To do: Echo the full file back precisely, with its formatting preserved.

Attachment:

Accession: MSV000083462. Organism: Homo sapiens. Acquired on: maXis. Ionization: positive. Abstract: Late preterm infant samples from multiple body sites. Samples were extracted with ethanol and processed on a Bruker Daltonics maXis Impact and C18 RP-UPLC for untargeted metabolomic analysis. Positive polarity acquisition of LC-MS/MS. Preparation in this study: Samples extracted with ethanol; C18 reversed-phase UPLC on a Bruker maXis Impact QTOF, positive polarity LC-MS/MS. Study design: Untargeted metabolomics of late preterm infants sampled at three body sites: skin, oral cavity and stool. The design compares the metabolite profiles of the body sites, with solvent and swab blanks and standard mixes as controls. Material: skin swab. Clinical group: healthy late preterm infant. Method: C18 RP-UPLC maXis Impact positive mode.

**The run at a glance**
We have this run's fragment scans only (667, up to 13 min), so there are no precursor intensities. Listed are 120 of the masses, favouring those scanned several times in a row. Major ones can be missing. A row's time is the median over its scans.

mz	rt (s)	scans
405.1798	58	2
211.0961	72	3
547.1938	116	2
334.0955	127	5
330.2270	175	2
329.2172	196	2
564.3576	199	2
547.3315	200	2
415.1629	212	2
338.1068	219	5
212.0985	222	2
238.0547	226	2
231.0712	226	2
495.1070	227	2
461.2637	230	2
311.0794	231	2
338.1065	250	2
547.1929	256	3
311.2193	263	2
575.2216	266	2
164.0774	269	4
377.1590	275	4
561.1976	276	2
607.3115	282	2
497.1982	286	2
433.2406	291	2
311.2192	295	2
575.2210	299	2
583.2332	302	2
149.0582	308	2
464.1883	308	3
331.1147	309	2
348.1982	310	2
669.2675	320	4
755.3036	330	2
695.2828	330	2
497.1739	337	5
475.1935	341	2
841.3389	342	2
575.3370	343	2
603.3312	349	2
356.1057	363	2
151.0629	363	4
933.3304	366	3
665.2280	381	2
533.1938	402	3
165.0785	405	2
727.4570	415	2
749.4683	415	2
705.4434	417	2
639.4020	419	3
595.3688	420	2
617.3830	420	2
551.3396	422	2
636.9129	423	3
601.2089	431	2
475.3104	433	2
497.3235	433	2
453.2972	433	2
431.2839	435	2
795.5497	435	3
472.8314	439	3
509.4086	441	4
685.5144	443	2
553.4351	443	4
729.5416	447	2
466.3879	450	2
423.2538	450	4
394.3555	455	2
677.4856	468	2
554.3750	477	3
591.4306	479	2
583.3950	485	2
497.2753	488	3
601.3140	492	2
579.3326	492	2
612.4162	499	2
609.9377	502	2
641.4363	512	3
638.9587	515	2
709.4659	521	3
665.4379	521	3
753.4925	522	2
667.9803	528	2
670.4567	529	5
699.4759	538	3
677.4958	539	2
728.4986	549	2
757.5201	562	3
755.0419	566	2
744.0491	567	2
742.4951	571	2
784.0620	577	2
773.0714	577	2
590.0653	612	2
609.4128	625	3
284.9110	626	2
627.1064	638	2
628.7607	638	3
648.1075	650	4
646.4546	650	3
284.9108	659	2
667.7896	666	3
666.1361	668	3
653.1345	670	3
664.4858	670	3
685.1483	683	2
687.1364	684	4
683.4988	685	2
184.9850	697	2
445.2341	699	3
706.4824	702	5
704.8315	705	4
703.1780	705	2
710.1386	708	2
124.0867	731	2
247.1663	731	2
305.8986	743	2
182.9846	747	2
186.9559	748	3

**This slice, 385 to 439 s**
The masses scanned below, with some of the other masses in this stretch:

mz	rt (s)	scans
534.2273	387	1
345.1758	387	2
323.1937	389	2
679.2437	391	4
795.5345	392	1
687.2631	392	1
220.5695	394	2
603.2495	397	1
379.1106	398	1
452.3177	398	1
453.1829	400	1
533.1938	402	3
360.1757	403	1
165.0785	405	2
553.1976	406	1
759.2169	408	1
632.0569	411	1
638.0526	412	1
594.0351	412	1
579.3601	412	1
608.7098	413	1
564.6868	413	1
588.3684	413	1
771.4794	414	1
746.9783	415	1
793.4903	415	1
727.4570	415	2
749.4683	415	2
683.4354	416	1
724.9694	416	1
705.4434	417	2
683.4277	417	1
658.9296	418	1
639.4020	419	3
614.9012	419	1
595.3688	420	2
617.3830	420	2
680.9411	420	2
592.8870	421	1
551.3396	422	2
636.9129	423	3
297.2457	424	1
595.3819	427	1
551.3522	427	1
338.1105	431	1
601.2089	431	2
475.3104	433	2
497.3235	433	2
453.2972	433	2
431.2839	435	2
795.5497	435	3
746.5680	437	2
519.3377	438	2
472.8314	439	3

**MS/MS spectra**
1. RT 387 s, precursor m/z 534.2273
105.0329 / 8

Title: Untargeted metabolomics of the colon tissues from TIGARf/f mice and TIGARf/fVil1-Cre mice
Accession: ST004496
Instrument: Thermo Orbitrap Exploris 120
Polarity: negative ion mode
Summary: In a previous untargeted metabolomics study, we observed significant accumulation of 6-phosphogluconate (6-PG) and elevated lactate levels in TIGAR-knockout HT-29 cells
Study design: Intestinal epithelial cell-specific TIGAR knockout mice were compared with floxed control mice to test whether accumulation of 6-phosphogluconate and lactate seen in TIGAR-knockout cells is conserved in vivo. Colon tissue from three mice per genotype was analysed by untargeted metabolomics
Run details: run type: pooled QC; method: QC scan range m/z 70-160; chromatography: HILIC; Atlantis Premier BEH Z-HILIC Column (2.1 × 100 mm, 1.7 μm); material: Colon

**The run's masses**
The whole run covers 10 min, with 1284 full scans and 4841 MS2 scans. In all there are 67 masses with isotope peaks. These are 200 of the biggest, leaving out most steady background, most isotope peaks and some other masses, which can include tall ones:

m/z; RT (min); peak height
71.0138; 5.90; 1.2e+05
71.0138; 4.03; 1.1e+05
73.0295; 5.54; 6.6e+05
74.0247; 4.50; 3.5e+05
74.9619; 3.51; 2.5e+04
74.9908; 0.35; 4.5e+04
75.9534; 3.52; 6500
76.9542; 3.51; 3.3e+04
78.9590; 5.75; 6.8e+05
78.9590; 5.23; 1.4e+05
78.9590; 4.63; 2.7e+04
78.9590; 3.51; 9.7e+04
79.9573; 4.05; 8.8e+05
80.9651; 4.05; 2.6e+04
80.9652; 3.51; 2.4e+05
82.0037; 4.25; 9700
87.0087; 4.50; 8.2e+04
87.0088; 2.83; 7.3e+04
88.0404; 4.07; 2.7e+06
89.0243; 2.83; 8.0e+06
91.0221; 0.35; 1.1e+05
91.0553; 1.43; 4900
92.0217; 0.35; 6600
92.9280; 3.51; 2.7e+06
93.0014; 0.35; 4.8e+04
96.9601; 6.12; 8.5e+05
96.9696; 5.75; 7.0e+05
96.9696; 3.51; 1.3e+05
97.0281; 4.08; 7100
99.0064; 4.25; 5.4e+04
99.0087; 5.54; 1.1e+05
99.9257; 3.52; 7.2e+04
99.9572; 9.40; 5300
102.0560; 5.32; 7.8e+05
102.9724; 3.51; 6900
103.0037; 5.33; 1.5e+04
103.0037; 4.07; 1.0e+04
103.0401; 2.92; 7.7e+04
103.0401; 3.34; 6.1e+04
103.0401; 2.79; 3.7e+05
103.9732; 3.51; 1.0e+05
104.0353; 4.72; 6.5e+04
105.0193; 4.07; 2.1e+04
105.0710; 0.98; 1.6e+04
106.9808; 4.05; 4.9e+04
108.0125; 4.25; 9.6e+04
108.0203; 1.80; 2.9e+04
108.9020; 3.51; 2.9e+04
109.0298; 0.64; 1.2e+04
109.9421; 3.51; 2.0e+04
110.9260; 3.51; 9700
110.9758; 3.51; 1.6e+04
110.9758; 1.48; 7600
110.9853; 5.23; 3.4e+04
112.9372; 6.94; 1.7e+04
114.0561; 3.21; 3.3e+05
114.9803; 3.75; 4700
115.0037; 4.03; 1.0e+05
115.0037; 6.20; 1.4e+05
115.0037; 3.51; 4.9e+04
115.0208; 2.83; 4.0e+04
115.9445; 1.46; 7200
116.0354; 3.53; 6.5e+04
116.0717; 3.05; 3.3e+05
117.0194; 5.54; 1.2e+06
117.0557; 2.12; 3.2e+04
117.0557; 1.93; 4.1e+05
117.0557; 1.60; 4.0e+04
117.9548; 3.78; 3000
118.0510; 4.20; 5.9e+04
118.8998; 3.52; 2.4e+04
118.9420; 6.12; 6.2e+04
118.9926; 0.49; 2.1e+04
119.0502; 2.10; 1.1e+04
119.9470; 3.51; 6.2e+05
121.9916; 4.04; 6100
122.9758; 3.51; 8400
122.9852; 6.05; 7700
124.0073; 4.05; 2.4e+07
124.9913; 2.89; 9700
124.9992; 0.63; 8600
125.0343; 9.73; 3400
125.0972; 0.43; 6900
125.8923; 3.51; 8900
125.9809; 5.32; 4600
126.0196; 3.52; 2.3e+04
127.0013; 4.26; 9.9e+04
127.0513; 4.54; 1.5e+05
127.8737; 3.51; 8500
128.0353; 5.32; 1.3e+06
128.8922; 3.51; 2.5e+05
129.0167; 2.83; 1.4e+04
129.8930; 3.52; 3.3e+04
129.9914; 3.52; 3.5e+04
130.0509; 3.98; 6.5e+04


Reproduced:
Accession: MSV000083462. Organism: Homo sapiens. Acquired on: maXis. Ionization: positive. Abstract: Late preterm infant samples from multiple body sites. Samples were extracted with ethanol and processed on a Bruker Daltonics maXis Impact and C18 RP-UPLC for untargeted metabolomic analysis. Positive polarity acquisition of LC-MS/MS. Preparation in this study: Samples extracted with ethanol; C18 reversed-phase UPLC on a Bruker maXis Impact QTOF, positive polarity LC-MS/MS. Study design: Untargeted metabolomics of late preterm infants sampled at three body sites: skin, oral cavity and stool. The design compares the metabolite profiles of the body sites, with solvent and swab blanks and standard mixes as controls. Material: skin swab. Clinical group: healthy late preterm infant. Method: C18 RP-UPLC maXis Impact positive mode.

**The run at a glance**
We have this run's fragment scans only (667, up to 13 min), so there are no precursor intensities. Listed are 120 of the masses, favouring those scanned several times in a row. Major ones can be missing. A row's time is the median over its scans.

mz	rt (s)	scans
405.1798	58	2
211.0961	72	3
547.1938	116	2
334.0955	127	5
330.2270	175	2
329.2172	196	2
564.3576	199	2
547.3315	200	2
415.1629	212	2
338.1068	219	5
212.0985	222	2
238.0547	226	2
231.0712	226	2
495.1070	227	2
461.2637	230	2
311.0794	231	2
338.1065	250	2
547.1929	256	3
311.2193	263	2
575.2216	266	2
164.0774	269	4
377.1590	275	4
561.1976	276	2
607.3115	282	2
497.1982	286	2
433.2406	291	2
311.2192	295	2
575.2210	299	2
583.2332	302	2
149.0582	308	2
464.1883	308	3
331.1147	309	2
348.1982	310	2
669.2675	320	4
755.3036	330	2
695.2828	330	2
497.1739	337	5
475.1935	341	2
841.3389	342	2
575.3370	343	2
603.3312	349	2
356.1057	363	2
151.0629	363	4
933.3304	366	3
665.2280	381	2
533.1938	402	3
165.0785	405	2
727.4570	415	2
749.4683	415	2
705.4434	417	2
639.4020	419	3
595.3688	420	2
617.3830	420	2
551.3396	422	2
636.9129	423	3
601.2089	431	2
475.3104	433	2
497.3235	433	2
453.2972	433	2
431.2839	435	2
795.5497	435	3
472.8314	439	3
509.4086	441	4
685.5144	443	2
553.4351	443	4
729.5416	447	2
466.3879	450	2
423.2538	450	4
394.3555	455	2
677.4856	468	2
554.3750	477	3
591.4306	479	2
583.3950	485	2
497.2753	488	3
601.3140	492	2
579.3326	492	2
612.4162	499	2
609.9377	502	2
641.4363	512	3
638.9587	515	2
709.4659	521	3
665.4379	521	3
753.4925	522	2
667.9803	528	2
670.4567	529	5
699.4759	538	3
677.4958	539	2
728.4986	549	2
757.5201	562	3
755.0419	566	2
744.0491	567	2
742.4951	571	2
784.0620	577	2
773.0714	577	2
590.0653	612	2
609.4128	625	3
284.9110	626	2
627.1064	638	2
628.7607	638	3
648.1075	650	4
646.4546	650	3
284.9108	659	2
667.7896	666	3
666.1361	668	3
653.1345	670	3
664.4858	670	3
685.1483	683	2
687.1364	684	4
683.4988	685	2
184.9850	697	2
445.2341	699	3
706.4824	702	5
704.8315	705	4
703.1780	705	2
710.1386	708	2
124.0867	731	2
247.1663	731	2
305.8986	743	2
182.9846	747	2
186.9559	748	3

**This slice, 385 to 439 s**
The masses scanned below, with some of the other masses in this stretch:

mz	rt (s)	scans
534.2273	387	1
345.1758	387	2
323.1937	389	2
679.2437	391	4
795.5345	392	1
687.2631	392	1
220.5695	394	2
603.2495	397	1
379.1106	398	1
452.3177	398	1
453.1829	400	1
533.1938	402	3
360.1757	403	1
165.0785	405	2
553.1976	406	1
759.2169	408	1
632.0569	411	1
638.0526	412	1
594.0351	412	1
579.3601	412	1
608.7098	413	1
564.6868	413	1
588.3684	413	1
771.4794	414	1
746.9783	415	1
793.4903	415	1
727.4570	415	2
749.4683	415	2
683.4354	416	1
724.9694	416	1
705.4434	417	2
683.4277	417	1
658.9296	418	1
639.4020	419	3
614.9012	419	1
595.3688	420	2
617.3830	420	2
680.9411	420	2
592.8870	421	1
551.3396	422	2
636.9129	423	3
297.2457	424	1
595.3819	427	1
551.3522	427	1
338.1105	431	1
601.2089	431	2
475.3104	433	2
497.3235	433	2
453.2972	433	2
431.2839	435	2
795.5497	435	3
746.5680	437	2
519.3377	438	2
472.8314	439	3

**MS/MS spectra**
1. RT 387 s, precursor m/z 534.2273
105.0329 / 8

Title: Untargeted metabolomics of the colon tissues from TIGARf/f mice and TIGARf/fVil1-Cre mice
Accession: ST004496
Instrument: Thermo Orbitrap Exploris 120
Polarity: negative ion mode
Summary: In a previous untargeted metabolomics study, we observed significant accumulation of 6-phosphogluconate (6-PG) and elevated lactate levels in TIGAR-knockout HT-29 cells
Study design: Intestinal epithelial cell-specific TIGAR knockout mice were compared with floxed control mice to test whether accumulation of 6-phosphogluconate and lactate seen in TIGAR-knockout cells is conserved in vivo. Colon tissue from three mice per genotype was analysed by untargeted metabolomics
Run details: run type: pooled QC; method: QC scan range m/z 70-160; chromatography: HILIC; Atlantis Premier BEH Z-HILIC Column (2.1 × 100 mm, 1.7 μm); material: Colon

**The run's masses**
The whole run covers 10 min, with 1284 full scans and 4841 MS2 scans. In all there are 67 masses with isotope peaks. These are 200 of the biggest, leaving out most steady background, most isotope peaks and some other masses, which can include tall ones:

m/z; RT (min); peak height
71.0138; 5.90; 1.2e+05
71.0138; 4.03; 1.1e+05
73.0295; 5.54; 6.6e+05
74.0247; 4.50; 3.5e+05
74.9619; 3.51; 2.5e+04
74.9908; 0.35; 4.5e+04
75.9534; 3.52; 6500
76.9542; 3.51; 3.3e+04
78.9590; 5.75; 6.8e+05
78.9590; 5.23; 1.4e+05
78.9590; 4.63; 2.7e+04
78.9590; 3.51; 9.7e+04
79.9573; 4.05; 8.8e+05
80.9651; 4.05; 2.6e+04
80.9652; 3.51; 2.4e+05
82.0037; 4.25; 9700
87.0087; 4.50; 8.2e+04
87.0088; 2.83; 7.3e+04
88.0404; 4.07; 2.7e+06
89.0243; 2.83; 8.0e+06
91.0221; 0.35; 1.1e+05
91.0553; 1.43; 4900
92.0217; 0.35; 6600
92.9280; 3.51; 2.7e+06
93.0014; 0.35; 4.8e+04
96.9601; 6.12; 8.5e+05
96.9696; 5.75; 7.0e+05
96.9696; 3.51; 1.3e+05
97.0281; 4.08; 7100
99.0064; 4.25; 5.4e+04
99.0087; 5.54; 1.1e+05
99.9257; 3.52; 7.2e+04
99.9572; 9.40; 5300
102.0560; 5.32; 7.8e+05
102.9724; 3.51; 6900
103.0037; 5.33; 1.5e+04
103.0037; 4.07; 1.0e+04
103.0401; 2.92; 7.7e+04
103.0401; 3.34; 6.1e+04
103.0401; 2.79; 3.7e+05
103.9732; 3.51; 1.0e+05
104.0353; 4.72; 6.5e+04
105.0193; 4.07; 2.1e+04
105.0710; 0.98; 1.6e+04
106.9808; 4.05; 4.9e+04
108.0125; 4.25; 9.6e+04
108.0203; 1.80; 2.9e+04
108.9020; 3.51; 2.9e+04
109.0298; 0.64; 1.2e+04
109.9421; 3.51; 2.0e+04
110.9260; 3.51; 9700
110.9758; 3.51; 1.6e+04
110.9758; 1.48; 7600
110.9853; 5.23; 3.4e+04
112.9372; 6.94; 1.7e+04
114.0561; 3.21; 3.3e+05
114.9803; 3.75; 4700
115.0037; 4.03; 1.0e+05
115.0037; 6.20; 1.4e+05
115.0037; 3.51; 4.9e+04
115.0208; 2.83; 4.0e+04
115.9445; 1.46; 7200
116.0354; 3.53; 6.5e+04
116.0717; 3.05; 3.3e+05
117.0194; 5.54; 1.2e+06
117.0557; 2.12; 3.2e+04
117.0557; 1.93; 4.1e+05
117.0557; 1.60; 4.0e+04
117.9548; 3.78; 3000
118.0510; 4.20; 5.9e+04
118.8998; 3.52; 2.4e+04
118.9420; 6.12; 6.2e+04
118.9926; 0.49; 2.1e+04
119.0502; 2.10; 1.1e+04
119.9470; 3.51; 6.2e+05
121.9916; 4.04; 6100
122.9758; 3.51; 8400
122.9852; 6.05; 7700
124.0073; 4.05; 2.4e+07
124.9913; 2.89; 9700
124.9992; 0.63; 8600
125.0343; 9.73; 3400
125.0972; 0.43; 6900
125.8923; 3.51; 8900
125.9809; 5.32; 4600
126.0196; 3.52; 2.3e+04
127.0013; 4.26; 9.9e+04
127.0513; 4.54; 1.5e+05
127.8737; 3.51; 8500
128.0353; 5.32; 1.3e+06
128.8922; 3.51; 2.5e+05
129.0167; 2.83; 1.4e+04
129.8930; 3.52; 3.3e+04
129.9914; 3.52; 3.5e+04
130.0509; 3.98; 6.5e+04